Discover historic resort that's a great place for families

Torbay Weekly

Teignmouth is Devon’s second oldest resort - after Exmouth - and has everything you could wish for if you're a family with young children seeking a traditional British seaside holiday.

As well a pier, superb seafront playgrounds, children’s entertainers, stunning floral displays, interesting back streets it not only boasts a ‘front beach’ - it has a back beach too!

The town has a rich history not least as the scene of the last foreign invasion of Britain - in 1690 - when the French razed the town to the ground.

It also has strong links with a much-loved romantic poet as well as one of our greatest marine artists  - not to mention rock superstars Muse who paid homage to their hometown with a concert on The Den in 2009!

The History Trail is an easy and enjoyable way to discover more about Teignmouth and a map is available from the excellent Teignmouth and Shaldon Museum in French Street.

The trail starts at one of the town’s two parish churches, St Michael’s on Den Promenade.

Some 200 yards offshore lies the Church Rocks Wreck - a late 16th century armed cargo vessel, believed to be Venetian, discovered by a 13-year-old local boy in 1975. Several artefacts can be seen in the museum.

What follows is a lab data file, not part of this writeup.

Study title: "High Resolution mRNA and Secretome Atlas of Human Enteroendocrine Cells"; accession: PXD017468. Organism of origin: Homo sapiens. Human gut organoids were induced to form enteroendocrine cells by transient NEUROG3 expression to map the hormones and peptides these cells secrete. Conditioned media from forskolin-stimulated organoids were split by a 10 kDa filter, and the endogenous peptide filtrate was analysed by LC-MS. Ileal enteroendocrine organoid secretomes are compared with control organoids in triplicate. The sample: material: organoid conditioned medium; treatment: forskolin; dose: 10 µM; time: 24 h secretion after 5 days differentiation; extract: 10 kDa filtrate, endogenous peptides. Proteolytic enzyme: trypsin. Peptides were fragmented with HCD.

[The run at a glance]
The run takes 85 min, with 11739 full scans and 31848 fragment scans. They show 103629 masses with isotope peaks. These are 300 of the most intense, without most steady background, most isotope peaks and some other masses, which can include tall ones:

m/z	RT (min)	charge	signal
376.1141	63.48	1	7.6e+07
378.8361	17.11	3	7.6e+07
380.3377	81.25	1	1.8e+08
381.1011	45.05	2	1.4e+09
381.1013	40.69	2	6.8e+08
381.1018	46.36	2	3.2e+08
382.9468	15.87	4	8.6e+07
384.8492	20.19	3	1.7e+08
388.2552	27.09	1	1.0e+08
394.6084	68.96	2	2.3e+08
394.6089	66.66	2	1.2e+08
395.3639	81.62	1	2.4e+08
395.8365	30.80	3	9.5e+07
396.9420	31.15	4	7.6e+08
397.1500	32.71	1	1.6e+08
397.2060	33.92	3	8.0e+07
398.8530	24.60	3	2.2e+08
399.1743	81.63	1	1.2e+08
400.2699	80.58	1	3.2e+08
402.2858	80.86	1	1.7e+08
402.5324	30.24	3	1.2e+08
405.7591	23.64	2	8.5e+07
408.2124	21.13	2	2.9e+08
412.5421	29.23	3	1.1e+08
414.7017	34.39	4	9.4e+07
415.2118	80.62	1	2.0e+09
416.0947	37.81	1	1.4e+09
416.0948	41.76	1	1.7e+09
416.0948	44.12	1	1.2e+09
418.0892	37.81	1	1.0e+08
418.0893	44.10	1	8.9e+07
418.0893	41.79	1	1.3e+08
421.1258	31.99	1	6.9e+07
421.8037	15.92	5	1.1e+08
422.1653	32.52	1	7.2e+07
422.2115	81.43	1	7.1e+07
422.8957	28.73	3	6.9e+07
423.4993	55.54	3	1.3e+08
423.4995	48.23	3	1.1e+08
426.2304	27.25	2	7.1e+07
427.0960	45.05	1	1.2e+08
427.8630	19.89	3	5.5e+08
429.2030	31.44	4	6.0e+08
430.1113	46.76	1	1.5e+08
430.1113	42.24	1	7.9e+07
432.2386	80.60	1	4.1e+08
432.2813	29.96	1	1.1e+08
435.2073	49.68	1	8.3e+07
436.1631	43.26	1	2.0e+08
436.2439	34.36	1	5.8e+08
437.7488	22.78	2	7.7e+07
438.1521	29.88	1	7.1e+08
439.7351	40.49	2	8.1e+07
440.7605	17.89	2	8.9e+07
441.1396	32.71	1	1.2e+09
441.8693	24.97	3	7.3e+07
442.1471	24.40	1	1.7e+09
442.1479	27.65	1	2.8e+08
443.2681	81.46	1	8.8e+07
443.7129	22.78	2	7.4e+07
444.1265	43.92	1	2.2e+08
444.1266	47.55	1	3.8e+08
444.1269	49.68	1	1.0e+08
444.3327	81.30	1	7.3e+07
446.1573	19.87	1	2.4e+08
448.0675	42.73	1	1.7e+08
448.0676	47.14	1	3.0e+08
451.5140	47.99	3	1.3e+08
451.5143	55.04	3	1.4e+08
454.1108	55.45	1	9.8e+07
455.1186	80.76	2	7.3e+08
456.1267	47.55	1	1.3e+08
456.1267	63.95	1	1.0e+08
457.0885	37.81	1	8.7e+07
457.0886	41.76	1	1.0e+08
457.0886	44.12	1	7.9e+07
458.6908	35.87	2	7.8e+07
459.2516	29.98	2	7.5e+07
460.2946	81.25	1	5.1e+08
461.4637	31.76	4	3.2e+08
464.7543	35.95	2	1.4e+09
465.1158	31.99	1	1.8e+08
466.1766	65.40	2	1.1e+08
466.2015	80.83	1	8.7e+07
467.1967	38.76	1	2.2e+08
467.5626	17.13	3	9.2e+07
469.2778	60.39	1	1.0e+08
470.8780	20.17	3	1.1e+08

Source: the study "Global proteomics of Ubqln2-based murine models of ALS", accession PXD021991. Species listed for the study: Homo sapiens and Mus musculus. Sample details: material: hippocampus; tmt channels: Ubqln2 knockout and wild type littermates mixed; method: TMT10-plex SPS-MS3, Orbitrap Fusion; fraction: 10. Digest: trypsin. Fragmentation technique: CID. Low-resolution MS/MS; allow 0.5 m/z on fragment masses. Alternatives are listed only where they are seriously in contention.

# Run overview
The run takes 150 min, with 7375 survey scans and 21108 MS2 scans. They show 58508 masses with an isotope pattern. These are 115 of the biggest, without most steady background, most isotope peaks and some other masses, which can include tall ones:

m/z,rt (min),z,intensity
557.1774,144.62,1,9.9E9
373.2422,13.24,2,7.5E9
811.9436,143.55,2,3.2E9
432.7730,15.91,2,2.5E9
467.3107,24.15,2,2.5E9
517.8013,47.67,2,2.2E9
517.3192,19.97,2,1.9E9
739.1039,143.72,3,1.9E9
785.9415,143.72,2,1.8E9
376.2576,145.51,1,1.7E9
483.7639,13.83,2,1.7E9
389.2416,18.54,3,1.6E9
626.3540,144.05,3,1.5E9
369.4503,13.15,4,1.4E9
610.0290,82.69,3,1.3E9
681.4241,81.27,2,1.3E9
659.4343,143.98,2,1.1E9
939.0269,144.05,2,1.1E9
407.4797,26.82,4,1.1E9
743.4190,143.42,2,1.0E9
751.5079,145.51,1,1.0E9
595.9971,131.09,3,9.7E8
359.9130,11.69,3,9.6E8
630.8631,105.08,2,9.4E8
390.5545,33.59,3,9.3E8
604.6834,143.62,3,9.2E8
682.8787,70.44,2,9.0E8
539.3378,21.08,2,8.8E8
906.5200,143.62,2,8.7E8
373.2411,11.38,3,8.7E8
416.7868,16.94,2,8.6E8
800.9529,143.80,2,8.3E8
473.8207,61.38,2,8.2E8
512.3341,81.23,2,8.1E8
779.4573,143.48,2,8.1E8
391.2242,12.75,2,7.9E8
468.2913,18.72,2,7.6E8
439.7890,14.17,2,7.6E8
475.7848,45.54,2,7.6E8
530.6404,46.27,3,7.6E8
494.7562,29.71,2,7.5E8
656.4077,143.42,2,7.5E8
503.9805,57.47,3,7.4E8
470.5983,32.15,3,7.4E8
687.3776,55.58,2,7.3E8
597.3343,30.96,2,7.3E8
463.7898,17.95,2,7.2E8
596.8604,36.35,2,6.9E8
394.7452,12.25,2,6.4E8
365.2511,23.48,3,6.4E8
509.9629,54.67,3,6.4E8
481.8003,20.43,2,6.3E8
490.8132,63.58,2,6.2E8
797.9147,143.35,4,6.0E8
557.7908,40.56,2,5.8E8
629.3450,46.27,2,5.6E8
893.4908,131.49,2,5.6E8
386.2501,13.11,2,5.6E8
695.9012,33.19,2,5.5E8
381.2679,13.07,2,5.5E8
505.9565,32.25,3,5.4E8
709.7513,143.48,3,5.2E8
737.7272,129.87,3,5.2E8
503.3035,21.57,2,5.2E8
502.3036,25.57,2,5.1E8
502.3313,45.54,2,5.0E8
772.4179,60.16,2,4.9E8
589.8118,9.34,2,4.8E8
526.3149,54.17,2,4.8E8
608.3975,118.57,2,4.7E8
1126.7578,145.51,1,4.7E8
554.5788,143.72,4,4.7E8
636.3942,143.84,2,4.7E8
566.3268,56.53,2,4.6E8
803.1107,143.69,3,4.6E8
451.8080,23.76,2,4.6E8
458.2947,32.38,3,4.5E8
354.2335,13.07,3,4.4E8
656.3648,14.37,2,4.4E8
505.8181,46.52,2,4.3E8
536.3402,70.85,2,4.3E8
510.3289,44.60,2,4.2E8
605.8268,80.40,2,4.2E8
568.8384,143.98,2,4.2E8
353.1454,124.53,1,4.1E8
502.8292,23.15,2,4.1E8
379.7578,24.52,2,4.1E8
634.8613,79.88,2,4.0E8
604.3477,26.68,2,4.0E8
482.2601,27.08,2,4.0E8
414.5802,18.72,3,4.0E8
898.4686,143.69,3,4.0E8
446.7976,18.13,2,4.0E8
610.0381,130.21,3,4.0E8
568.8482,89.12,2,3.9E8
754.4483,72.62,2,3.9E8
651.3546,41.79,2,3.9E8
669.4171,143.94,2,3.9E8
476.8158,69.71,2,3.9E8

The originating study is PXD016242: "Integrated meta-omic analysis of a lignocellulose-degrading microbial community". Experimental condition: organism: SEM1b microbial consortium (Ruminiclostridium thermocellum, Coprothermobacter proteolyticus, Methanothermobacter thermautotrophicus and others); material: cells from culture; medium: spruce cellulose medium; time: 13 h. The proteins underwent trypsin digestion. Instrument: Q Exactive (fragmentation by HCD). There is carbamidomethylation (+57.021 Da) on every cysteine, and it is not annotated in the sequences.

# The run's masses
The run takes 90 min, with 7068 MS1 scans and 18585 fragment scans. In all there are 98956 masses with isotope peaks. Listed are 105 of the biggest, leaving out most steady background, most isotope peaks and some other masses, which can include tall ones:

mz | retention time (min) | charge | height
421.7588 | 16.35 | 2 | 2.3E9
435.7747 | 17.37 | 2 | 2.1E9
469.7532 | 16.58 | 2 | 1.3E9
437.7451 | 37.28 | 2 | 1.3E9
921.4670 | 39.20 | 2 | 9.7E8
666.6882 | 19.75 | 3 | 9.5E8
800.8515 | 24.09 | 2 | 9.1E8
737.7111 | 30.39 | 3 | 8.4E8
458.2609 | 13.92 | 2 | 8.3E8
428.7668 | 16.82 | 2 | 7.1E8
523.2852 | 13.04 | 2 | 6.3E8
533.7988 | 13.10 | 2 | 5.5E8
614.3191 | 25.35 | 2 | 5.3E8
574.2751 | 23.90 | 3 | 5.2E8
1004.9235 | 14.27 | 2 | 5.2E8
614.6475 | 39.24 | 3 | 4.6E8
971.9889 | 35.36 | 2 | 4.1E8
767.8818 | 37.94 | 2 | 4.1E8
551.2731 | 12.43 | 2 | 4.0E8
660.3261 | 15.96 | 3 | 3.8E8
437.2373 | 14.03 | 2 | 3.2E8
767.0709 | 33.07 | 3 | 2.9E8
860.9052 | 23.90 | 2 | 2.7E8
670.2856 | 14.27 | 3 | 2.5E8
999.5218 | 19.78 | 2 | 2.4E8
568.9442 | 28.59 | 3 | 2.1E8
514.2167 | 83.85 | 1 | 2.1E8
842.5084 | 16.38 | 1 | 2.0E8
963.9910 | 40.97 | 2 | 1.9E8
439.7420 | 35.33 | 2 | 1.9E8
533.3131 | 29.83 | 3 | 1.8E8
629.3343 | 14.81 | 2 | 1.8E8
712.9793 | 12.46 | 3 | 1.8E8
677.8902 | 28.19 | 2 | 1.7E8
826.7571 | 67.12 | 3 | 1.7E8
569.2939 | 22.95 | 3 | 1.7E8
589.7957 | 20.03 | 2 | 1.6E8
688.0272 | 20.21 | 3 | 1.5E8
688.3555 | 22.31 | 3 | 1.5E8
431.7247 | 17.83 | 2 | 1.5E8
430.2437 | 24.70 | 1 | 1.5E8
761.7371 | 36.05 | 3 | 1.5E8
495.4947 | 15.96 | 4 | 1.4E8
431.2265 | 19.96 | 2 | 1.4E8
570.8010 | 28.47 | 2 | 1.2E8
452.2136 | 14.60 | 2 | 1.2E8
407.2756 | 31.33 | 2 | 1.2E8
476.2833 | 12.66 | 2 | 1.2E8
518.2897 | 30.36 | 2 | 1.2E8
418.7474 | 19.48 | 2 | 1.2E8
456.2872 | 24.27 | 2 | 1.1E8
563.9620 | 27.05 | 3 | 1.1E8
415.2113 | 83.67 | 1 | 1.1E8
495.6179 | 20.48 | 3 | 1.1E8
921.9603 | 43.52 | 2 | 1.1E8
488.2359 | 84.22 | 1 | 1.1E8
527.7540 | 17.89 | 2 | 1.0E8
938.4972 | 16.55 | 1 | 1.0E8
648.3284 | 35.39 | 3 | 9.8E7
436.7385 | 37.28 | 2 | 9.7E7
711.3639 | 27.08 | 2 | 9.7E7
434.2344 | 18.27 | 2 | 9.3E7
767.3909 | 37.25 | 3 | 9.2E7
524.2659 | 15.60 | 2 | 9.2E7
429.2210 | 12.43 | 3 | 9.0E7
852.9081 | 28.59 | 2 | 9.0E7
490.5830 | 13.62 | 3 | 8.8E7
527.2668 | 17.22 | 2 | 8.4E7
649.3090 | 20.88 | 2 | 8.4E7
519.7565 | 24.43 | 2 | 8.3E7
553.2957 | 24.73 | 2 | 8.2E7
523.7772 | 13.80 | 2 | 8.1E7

Further along the promenade is the 600ft pier, built in 1865 for £8,000 and enlarged 25 years later to accommodate a new landing stage for pleasure craft and a ballroom that was demolished in 1975.

Looking back across the Den you will see the Royal Court Apartments, formerly the Royal Hotel where The Beatles stayed in 1967 while filming The Magical Mystery Tour.

The Den, scene of that Muse concert, features many activities for youngsters and there is a lot going on here at the moment, including a Punch and Judy Show and a free pop-up art gallery.

At the end of the promenade is the South Devon’s first lifeboat station, built in 1845, and now home to the inshore lifeboat.

On your right Morgan’s Quay Flats are on the site of the Morgan Giles Shipyard, famous worldwide for building luxury yachts and motor cruisers.

Head towards the Shaldon ferry and turn right along the back beach to the New Quay Inn, formerly The Newfoundland Fishery - a reminder that, as early as the 16th century local fishermen crossed the North Atlantic to fish for cod off Newfoundland.

At the rear of the inn you'll find a board displaying John Keats’ poem, Teignmouth. The poet stayed in Northumberland Place when visiting his brothers George and Tom in 1818.

Another nearby 16th century inn, the Jolly Sailor, was originally The Ferry Boat as the ferry once ran from here.

The walk ends at the former home of one of the nation’s greatest marine artists, Thomas Luny (1759-1837) whose work can be viewed in the museum.